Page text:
Mandingo

1975

Drama / History / Romance

0
Rotten Tomatoes Critics - Rotten 26%
Rotten Tomatoes Audience - Upright 65%
IMDb Rating 6.4 10 3405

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Synopsis


Uploaded By: FREEMAN

Cast

Susan George as Blanche Maxwell
James Mason as Warren Maxwell
Paul Benedict as Brownlee
Debbi Morgan as Dite

Movie Reviews

Reviewed by Don-94 10 / 10

Whoops! Thought this was a camp classic.

I just saw this film on the big screen (the only surviving 35mm print in the world). I had never seen it on video, so seeing it in a crowded theater was my first experience with the film. As a bonus, the director, Richard Fleischer, the star, Perry King, and Brenda Sykes, who plays King's slave "wench" in the film, spoke before the screening.

The audience alternated between gasping and roaring with immediately regretted laughter throughout the screening. Nobody laughed for a moment at Susan George's supposedly over-the-top performance. And at the climax -- there were astounded gasps all over the theater. Afterwards, once the applause had died down, the audience filed out, stunned. Everyone looked shell-shocked. I wandered around for a while listening to people murmuring: "I told you guys..." "Best I've seen..." "Totally uncompromising..." "That's how it was..." "Didn't pull any punches..." "Amazing..." "Where did you hear about it?..."

We had one big advantage over most people who see the film. Most viewers go rent the tape because they read about it in, say, Edward Margulies' and Stephen Rebello's BAD MOVIES WE LOVE (which is how I knew about it). MANDINGO has a huge reputation as a camp classic, so people seek out the video where it can be found. Then they take it home and watch it alone, or with a friend or two, pre-primed to laugh.

The audience I was sitting with at the American Cinematheque theater had, first of all, read the sober, favorable description in the Cinematheque schedule. Then we'd listened to Fleischer himself talk about how he had refused ten times when Dino de Laurentiis had asked him to film the novel, only to finally accept when he realized how he could do it: "By being totally honest and straight with it." And he was, if you view it without a laugh ready. King and Sykes also spoke calmly and soberly about how hard the shoot was, and how the cast considered it an important film but still had trouble handling the emotions it stirred up.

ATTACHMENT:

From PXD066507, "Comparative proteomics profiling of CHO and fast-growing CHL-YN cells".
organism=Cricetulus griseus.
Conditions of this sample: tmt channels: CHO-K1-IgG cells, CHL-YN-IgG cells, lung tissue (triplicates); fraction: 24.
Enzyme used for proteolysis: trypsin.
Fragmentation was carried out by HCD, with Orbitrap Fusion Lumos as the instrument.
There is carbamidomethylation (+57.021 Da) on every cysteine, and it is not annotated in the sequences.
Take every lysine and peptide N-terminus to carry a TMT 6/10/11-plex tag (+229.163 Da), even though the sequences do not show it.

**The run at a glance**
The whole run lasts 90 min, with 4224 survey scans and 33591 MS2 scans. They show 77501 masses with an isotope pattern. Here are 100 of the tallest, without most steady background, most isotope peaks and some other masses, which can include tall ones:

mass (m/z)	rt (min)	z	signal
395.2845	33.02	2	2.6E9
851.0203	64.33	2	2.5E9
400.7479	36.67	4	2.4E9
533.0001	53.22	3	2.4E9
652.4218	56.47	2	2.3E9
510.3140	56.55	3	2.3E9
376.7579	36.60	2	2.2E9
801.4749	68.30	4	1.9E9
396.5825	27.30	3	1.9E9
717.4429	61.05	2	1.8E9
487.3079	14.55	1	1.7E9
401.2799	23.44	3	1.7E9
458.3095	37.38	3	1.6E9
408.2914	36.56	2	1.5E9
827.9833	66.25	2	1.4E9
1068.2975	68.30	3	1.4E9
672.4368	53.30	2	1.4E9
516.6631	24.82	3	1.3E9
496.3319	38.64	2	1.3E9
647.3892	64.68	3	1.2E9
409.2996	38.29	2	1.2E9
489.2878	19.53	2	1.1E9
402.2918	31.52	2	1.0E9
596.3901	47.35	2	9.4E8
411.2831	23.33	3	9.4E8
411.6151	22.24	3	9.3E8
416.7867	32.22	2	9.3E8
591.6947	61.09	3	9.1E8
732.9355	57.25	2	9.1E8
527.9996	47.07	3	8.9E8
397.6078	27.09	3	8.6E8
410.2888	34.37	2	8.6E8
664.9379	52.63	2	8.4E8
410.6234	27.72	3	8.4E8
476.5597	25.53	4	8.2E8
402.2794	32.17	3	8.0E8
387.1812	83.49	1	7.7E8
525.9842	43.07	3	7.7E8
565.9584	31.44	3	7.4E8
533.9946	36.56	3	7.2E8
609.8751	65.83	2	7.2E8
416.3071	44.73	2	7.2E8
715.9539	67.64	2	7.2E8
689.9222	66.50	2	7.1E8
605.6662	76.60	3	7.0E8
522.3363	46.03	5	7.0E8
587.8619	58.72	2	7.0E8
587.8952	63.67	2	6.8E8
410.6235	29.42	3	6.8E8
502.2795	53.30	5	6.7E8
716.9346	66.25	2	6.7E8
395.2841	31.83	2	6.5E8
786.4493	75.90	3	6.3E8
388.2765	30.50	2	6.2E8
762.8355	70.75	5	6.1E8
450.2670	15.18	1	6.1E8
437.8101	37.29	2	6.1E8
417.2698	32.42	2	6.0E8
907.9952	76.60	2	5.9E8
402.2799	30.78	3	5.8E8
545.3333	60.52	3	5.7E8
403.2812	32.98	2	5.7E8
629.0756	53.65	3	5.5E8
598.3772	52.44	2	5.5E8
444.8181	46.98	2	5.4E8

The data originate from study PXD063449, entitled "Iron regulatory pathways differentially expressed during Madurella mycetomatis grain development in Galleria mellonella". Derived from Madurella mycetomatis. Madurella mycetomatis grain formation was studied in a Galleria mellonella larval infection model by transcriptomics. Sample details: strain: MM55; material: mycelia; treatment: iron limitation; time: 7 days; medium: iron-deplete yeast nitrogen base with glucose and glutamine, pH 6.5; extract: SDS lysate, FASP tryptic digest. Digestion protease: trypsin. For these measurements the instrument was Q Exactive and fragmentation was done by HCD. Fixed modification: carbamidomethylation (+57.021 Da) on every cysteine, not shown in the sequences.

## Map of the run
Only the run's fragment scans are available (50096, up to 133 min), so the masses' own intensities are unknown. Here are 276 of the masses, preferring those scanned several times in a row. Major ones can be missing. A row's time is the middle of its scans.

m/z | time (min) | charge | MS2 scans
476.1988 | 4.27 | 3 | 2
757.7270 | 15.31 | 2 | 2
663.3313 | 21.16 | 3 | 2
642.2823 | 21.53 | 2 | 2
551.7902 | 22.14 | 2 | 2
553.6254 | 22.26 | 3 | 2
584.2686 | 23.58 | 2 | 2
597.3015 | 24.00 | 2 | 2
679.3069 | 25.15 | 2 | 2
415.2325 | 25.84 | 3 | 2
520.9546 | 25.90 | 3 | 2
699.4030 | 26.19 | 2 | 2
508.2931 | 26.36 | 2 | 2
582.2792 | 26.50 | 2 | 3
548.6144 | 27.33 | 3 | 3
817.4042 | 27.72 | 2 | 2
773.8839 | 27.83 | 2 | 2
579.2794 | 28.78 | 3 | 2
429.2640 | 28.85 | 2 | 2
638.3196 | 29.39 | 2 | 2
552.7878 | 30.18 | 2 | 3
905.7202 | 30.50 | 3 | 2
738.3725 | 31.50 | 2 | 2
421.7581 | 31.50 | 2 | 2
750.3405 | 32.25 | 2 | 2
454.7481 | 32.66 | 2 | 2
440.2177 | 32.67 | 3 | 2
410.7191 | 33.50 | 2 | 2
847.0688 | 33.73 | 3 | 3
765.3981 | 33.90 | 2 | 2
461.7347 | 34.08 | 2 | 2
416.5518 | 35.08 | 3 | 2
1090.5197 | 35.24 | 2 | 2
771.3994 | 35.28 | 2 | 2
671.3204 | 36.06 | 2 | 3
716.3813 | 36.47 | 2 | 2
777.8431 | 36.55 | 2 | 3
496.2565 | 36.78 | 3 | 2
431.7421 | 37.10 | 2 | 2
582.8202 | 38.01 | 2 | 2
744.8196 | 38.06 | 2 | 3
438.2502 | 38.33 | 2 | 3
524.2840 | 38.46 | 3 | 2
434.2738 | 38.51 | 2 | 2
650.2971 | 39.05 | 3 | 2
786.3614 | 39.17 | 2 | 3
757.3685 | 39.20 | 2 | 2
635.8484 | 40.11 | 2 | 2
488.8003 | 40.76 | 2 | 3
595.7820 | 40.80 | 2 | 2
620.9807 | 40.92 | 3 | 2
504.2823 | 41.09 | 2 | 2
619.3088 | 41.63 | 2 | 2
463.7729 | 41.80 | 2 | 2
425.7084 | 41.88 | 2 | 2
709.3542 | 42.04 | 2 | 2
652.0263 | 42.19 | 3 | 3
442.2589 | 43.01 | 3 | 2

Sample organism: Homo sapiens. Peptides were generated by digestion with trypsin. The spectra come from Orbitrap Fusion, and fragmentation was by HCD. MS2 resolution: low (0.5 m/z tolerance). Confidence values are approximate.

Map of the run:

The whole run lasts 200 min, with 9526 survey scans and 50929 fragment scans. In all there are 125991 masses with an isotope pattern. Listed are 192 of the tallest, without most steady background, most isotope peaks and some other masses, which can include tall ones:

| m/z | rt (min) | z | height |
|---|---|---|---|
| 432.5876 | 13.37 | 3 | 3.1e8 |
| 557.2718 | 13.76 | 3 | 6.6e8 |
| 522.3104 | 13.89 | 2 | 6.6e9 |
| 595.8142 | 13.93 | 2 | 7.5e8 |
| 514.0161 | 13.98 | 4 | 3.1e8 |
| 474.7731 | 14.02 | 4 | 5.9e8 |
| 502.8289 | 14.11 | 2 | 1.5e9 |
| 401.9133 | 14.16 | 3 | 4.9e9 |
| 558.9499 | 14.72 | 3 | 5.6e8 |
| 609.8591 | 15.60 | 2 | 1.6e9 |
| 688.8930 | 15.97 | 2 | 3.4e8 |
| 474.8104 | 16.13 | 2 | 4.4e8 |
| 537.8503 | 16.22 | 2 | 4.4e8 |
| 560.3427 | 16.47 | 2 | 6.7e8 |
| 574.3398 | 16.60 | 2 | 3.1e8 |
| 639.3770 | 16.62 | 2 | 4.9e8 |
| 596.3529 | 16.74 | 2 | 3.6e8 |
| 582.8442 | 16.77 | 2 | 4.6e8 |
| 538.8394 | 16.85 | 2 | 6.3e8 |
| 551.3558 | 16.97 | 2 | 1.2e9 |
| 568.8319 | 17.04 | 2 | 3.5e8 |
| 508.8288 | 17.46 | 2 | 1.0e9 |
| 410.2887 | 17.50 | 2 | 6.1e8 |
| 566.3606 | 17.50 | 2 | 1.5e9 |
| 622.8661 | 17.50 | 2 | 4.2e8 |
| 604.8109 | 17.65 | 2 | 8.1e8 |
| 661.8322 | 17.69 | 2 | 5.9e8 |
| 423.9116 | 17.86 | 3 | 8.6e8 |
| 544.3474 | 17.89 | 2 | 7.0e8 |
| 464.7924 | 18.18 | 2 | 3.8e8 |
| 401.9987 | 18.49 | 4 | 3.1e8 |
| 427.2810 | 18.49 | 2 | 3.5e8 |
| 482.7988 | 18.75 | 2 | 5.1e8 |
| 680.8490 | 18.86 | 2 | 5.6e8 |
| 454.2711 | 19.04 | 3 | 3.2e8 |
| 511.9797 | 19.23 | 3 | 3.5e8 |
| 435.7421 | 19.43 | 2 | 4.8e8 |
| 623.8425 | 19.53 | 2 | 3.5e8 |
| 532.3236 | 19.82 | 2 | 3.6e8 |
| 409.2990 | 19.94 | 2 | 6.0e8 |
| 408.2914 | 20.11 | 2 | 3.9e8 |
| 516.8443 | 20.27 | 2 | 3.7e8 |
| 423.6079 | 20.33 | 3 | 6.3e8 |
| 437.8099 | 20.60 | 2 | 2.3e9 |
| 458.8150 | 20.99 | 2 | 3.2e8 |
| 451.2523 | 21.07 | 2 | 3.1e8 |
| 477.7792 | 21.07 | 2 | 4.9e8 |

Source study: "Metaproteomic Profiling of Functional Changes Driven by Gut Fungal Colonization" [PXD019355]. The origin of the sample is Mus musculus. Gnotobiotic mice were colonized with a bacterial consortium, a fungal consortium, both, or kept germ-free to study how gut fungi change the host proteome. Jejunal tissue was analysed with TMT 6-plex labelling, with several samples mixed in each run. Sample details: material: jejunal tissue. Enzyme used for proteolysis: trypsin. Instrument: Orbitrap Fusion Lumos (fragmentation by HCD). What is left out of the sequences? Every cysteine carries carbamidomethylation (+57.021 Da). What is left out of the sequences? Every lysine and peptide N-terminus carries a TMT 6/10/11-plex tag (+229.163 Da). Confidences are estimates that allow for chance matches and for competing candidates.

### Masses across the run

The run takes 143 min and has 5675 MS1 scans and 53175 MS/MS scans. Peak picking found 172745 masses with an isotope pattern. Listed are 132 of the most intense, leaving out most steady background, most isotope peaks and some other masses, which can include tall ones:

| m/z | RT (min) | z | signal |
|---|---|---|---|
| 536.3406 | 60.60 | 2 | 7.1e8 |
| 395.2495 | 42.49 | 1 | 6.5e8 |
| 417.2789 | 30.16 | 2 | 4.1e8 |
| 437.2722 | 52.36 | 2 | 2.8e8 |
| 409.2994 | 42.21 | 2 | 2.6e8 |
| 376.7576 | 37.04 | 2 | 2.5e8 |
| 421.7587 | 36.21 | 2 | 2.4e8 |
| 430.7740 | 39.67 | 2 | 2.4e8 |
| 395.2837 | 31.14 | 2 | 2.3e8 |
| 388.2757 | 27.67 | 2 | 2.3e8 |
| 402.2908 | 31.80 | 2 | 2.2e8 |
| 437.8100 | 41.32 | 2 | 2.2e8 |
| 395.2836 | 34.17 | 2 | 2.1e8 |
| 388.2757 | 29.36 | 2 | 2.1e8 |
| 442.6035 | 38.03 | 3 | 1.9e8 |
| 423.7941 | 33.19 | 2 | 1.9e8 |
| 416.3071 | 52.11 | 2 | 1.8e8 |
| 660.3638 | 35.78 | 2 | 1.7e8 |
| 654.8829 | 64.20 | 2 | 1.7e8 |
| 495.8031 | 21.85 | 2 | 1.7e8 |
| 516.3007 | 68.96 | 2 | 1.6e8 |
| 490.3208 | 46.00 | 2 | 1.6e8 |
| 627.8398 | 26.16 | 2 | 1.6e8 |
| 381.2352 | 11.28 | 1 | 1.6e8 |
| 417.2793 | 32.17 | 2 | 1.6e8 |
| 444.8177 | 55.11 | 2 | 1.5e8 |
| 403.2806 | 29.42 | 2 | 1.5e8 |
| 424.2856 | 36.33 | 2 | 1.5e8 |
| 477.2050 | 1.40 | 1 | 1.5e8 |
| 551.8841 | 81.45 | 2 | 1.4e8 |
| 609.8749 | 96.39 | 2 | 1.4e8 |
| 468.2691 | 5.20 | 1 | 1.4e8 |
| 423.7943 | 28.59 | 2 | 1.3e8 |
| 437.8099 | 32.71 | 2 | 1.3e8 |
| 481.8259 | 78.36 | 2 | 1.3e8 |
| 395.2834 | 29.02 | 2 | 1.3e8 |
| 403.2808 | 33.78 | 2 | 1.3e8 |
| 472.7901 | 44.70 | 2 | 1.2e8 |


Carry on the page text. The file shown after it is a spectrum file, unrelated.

Fleischer is hardly a symbolic director, although there's a lot of "found" symbolism in 10 RILLINGTON PLACE, for example. But MANDINGO was an obvious statement of the inhumanity of slave-OWNing, and it constantly used the setting and characters to emphasize the moral and physical disintegration of the Deep South under the self-imposed yoke of the slave culture. That sounds pretentious, but in MANDINGO it's totally straightforward. Moral disintegration leads to moral disintegration. The crime is its own punishment. MANDINGO is an antimatter GONE WITH THE WIND.

MANDINGO, as Fleischer pointed out, was a huge hit on its initial release. It was also viciously attacked by all but two critics in the United States. (Fleischer admitted that he saved all his reviews, and pointed out mildly that those two reviewers -- who were the only critics to go into the film in depth -- pronounced the film a masterpiece. "I don't know if it's that," he said, "but those two were certainly a breath of fresh air.")

Because of all the controversy, the film was never rereleased. Nobody at the screening could think of a single time it had been screened between 1975 and August 28, 1999. Perhaps it was screened once or twice, but my point is that essentially no one since 1975 has seen this film with an audience, to feel the reactions of those around the room, to see it on the big screen.